We recently reported that the European Commission decided to end a rule exempting liner shipping services from certain EU antitrust rules, by letting the Consortia Block Exemption Regulation (CBER) expire on April 25, 2024. With the Biden administration’s stepped-up antitrust enforcement focus, the EU Commission decision raises an interesting question – what will Congress and the Federal Maritime Commission (FMC) do in response?

The Shipping Act of 1984 (Shipping Act) contains an antitrust exemption that applies to agreements among ocean carriers in US/foreign trade or with or among marine terminal operators serving those carriers.1 In the US, agreements among competitors to set prices are illegal under antitrust law.2 The Shipping Act's antitrust exemption allows shippers significant power to coordinate rates, including via rate bureaus or organized cartels, so long as they register the rate agreements with the FMC. The exemption also gives shippers immunity from private antitrust litigation based on conduct prohibited by the Act.3 However, unregistered agreements can still violate federal antitrust law and are subject to a private complaint process before the FMC. Successful plaintiffs before the FMC can receive damages, including double damages in certain circumstances.

Additionally, the antitrust exemption is limited in scope. The exemption is restricted, in part, to agreements involving "foreign inland segments" and does not apply to agreements that have "a direct, substantial, and reasonably foreseeable effect" on US commerce. 4 The exemption also does not immunize shippers from other anticompetitive conduct, including monopolistic behavior.5 Nor does the exemption immunize shippers from criminal liability. Indeed, in 2005, the Fourth Circuit found a shipping cartel involving local European and oceanic shipping services criminally liable under antitrust law because the companies' collusive effort was "aimed at the entire through transportation market, rather than just the foreign inland segment."6 Courts are at odds, however, over the extent of the exemption.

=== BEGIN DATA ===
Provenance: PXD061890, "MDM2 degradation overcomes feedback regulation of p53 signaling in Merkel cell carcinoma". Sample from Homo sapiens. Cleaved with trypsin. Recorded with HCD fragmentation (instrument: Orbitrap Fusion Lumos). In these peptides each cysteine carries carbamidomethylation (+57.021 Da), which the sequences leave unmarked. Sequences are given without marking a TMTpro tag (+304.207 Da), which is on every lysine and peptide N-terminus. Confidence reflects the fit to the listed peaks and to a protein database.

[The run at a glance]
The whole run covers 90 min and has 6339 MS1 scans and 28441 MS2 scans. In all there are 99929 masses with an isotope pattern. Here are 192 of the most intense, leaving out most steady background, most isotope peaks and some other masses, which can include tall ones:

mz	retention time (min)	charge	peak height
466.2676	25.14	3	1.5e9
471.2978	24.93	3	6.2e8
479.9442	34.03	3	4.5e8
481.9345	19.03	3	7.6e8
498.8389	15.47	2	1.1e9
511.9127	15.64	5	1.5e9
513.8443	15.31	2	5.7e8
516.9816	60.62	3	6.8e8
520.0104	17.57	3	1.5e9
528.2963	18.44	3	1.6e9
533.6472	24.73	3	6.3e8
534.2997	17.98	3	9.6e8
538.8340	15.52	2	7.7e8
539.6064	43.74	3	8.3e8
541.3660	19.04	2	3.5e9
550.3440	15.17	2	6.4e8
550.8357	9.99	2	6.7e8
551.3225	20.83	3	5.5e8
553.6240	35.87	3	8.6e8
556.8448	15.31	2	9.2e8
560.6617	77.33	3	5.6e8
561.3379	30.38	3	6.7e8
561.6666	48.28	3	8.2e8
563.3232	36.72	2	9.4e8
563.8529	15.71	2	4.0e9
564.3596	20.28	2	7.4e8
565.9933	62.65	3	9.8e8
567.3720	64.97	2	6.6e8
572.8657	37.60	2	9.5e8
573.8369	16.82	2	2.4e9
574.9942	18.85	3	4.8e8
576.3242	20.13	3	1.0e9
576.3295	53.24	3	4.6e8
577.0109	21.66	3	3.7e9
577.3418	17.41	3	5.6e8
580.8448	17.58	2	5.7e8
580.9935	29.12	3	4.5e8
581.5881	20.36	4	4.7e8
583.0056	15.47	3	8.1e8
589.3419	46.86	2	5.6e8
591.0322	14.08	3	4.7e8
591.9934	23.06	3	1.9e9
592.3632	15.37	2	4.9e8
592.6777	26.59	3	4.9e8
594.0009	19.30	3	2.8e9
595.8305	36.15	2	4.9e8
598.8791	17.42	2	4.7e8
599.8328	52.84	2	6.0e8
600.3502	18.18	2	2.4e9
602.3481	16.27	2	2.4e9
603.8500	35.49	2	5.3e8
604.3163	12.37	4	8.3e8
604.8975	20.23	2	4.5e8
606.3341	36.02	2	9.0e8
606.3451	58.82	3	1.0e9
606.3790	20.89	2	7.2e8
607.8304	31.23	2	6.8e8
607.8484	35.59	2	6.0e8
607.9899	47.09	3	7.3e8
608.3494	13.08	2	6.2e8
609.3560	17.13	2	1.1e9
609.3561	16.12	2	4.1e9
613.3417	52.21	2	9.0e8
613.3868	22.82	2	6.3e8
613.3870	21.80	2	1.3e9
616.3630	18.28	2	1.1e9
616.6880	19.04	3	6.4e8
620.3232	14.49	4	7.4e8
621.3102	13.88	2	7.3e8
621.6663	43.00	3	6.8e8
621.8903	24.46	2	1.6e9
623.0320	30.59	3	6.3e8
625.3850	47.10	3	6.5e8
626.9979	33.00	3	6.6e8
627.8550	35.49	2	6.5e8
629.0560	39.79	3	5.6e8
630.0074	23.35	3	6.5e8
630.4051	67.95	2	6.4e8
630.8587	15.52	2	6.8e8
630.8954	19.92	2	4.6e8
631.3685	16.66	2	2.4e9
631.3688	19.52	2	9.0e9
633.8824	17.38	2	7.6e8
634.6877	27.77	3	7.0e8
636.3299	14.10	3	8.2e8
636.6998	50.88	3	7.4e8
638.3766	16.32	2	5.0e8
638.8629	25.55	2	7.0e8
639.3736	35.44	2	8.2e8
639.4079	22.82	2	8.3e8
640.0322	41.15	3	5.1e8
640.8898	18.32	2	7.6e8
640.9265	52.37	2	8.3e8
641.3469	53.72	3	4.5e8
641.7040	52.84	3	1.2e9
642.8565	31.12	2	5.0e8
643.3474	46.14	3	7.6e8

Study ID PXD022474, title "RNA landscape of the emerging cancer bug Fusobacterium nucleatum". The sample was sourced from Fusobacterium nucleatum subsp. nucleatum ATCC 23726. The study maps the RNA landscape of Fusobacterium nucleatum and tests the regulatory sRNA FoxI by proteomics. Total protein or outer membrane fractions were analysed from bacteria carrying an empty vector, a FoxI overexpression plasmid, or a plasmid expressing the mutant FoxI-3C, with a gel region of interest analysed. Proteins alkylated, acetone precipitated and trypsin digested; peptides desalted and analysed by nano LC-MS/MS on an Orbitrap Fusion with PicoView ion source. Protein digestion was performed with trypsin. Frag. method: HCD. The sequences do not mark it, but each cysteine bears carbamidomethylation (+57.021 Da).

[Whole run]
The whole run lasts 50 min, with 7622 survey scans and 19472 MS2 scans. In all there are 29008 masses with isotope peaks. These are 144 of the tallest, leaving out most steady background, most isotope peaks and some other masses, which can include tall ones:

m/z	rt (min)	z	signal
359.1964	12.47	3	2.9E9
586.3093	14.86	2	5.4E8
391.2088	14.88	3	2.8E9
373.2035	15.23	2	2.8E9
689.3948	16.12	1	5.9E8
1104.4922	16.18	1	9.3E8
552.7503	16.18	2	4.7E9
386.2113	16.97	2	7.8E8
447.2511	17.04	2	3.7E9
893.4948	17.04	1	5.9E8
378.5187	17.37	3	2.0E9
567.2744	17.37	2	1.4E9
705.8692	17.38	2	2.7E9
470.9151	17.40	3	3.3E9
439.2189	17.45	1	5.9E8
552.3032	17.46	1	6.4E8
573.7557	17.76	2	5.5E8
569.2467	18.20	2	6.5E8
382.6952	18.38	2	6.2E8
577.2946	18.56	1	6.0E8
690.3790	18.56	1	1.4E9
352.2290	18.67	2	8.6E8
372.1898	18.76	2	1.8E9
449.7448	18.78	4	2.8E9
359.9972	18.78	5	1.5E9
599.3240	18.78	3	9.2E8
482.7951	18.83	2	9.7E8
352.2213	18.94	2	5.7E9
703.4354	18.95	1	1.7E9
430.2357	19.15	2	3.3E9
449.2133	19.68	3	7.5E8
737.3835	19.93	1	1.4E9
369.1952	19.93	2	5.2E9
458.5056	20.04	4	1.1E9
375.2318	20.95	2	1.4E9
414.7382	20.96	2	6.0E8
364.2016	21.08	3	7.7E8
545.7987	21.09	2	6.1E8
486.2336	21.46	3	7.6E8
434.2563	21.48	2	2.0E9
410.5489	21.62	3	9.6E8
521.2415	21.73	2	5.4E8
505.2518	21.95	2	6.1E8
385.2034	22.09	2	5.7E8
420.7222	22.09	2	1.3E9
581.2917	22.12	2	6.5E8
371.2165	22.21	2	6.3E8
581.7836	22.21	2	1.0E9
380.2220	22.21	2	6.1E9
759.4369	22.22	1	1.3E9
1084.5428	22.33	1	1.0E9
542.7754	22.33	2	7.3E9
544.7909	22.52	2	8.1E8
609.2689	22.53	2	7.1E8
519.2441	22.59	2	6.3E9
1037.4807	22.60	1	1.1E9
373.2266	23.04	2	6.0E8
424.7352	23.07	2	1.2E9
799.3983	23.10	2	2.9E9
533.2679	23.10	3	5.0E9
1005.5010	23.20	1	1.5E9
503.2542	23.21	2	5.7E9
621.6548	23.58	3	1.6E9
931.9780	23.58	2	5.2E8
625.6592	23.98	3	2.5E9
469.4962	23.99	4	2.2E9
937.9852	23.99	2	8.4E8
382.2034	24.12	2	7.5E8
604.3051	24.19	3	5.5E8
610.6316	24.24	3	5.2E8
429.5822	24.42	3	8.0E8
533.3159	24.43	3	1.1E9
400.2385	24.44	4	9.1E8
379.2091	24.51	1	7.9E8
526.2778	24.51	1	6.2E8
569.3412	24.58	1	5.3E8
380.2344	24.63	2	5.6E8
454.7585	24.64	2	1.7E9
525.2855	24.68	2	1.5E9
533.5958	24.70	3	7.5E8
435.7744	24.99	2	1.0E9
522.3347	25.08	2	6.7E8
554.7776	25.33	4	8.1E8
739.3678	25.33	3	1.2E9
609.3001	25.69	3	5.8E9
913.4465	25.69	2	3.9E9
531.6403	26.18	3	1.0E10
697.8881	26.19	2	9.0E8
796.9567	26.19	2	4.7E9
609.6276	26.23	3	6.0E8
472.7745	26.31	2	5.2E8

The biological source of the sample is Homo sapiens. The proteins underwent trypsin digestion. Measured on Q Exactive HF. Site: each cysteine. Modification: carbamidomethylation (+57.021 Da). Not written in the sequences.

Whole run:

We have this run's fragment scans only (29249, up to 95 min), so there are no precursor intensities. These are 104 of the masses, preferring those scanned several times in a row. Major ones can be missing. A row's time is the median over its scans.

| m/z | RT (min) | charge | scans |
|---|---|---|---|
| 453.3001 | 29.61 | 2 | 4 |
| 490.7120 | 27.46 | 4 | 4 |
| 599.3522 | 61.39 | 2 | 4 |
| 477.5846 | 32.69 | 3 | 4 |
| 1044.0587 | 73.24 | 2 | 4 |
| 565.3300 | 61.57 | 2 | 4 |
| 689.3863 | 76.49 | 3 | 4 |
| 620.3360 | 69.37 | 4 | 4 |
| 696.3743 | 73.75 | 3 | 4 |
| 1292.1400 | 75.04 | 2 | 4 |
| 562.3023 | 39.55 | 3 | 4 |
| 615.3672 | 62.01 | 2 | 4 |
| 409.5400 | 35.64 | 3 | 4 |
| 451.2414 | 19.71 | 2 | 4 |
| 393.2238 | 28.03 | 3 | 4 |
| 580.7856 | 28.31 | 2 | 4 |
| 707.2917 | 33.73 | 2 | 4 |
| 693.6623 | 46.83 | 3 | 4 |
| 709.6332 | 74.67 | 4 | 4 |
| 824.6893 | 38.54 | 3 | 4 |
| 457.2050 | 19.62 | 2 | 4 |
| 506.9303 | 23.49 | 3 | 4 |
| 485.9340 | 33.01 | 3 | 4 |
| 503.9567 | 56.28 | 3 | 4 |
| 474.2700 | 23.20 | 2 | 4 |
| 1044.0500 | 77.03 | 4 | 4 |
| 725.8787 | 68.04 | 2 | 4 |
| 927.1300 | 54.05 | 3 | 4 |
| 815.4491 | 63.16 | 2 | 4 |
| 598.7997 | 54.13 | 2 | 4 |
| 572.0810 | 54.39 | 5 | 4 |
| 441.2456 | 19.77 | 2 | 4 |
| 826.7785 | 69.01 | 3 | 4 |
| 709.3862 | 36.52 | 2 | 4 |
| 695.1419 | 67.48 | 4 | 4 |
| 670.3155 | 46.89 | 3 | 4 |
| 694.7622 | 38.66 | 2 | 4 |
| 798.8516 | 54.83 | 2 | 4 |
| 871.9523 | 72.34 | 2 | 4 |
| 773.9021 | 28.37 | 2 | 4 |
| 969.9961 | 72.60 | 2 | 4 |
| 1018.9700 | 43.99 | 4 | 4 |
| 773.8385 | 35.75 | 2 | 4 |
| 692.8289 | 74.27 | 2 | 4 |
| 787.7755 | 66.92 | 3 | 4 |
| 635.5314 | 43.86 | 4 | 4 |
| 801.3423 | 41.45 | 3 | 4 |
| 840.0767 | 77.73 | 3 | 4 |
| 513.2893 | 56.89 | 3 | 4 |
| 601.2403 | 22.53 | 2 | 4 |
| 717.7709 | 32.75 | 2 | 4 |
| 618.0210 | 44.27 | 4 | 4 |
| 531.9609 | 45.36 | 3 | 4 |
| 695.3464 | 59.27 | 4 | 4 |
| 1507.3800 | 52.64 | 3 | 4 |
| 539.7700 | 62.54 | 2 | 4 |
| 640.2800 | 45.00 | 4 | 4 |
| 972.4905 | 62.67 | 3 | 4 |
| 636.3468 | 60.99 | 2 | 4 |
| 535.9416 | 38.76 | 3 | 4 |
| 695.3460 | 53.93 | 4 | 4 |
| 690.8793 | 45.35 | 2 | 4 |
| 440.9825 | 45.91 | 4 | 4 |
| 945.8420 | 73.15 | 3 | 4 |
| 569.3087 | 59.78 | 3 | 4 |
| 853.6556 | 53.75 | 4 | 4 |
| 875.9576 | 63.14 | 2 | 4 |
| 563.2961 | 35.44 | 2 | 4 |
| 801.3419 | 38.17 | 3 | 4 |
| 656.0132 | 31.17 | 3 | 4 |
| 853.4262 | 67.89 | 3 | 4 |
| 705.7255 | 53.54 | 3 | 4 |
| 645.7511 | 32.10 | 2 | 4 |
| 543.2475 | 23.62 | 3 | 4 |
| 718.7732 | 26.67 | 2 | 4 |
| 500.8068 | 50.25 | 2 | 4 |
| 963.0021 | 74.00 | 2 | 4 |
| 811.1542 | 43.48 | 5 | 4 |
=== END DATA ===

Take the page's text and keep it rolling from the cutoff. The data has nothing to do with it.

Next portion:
The Ninth Circuit previously found no criminal liability for an agreement among shippers regarding moving goods in a foreign country, even though the goods were eventually bound for the US.7

A new bill introduced in February 2022, the Ocean Shipping Antitrust Enforcement Act (OSAEA) would remove the Shipping Act's antitrust exemption.8 If passed, the bill would impact rate agreements, pooling agreements and shipping route allocations. As of November 2022, the bill is still pending in committee. While the shipping antitrust exemption currently remains in place, there are at least some congressional interests that wish to revoke it.

While preserving the antitrust exemption, congress has already made some significant changes to US shipping law by passing the Ocean Shipping Reform Act of 2022 (OSRA 2022). Under OSRA 2022, the FMC was granted new authority to regulate ocean carrier practices. Coupled with additional regulatory power, in 2022, the FMC and the US Department of Justice signed a memorandum of understanding to better coordinate antitrust enforcement. Against this background, the FMC is considering regulatory changes that have garnered significant industry attention.

OSRA prohibits ocean carriers from unreasonably refusing to deal or negotiate with shippers with respect to vessel space accommodations. The proposed rulemaking seeks to define the phrase "unreasonable refusal to deal or negotiate with respect to vessel space accommodations," which would be used to determine whether an OSRA violation has occurred. The original rule was proposed in September 2022.9 After receiving numerous comments from various trade associations and federal agencies, the FMC issued a notice of supplemental rulemaking that seeks to refine what factors it should use to set the "unreasonableness" standard10, which the FMC acknowledges is inherently difficult to define. Whenever the final rule is issued, it is likely that there will be significant litigation over its application.

How the FMC will define unreasonable refusal to deal requires a balancing act to craft a rule that implements congressional intent to ensure that ocean carriers comply with US shipping laws while not creating a rule that is too commercially restrictive. As shipping is a global industry, it remains to be seen whether the recent EU Commission decision to end the antitrust exemption may influence the FMC's final rule. Given the potential impact of the FMC's action, stakeholders should strive to ensure their concerns are heard by the FMC and likewise review their FMC compliance strategy.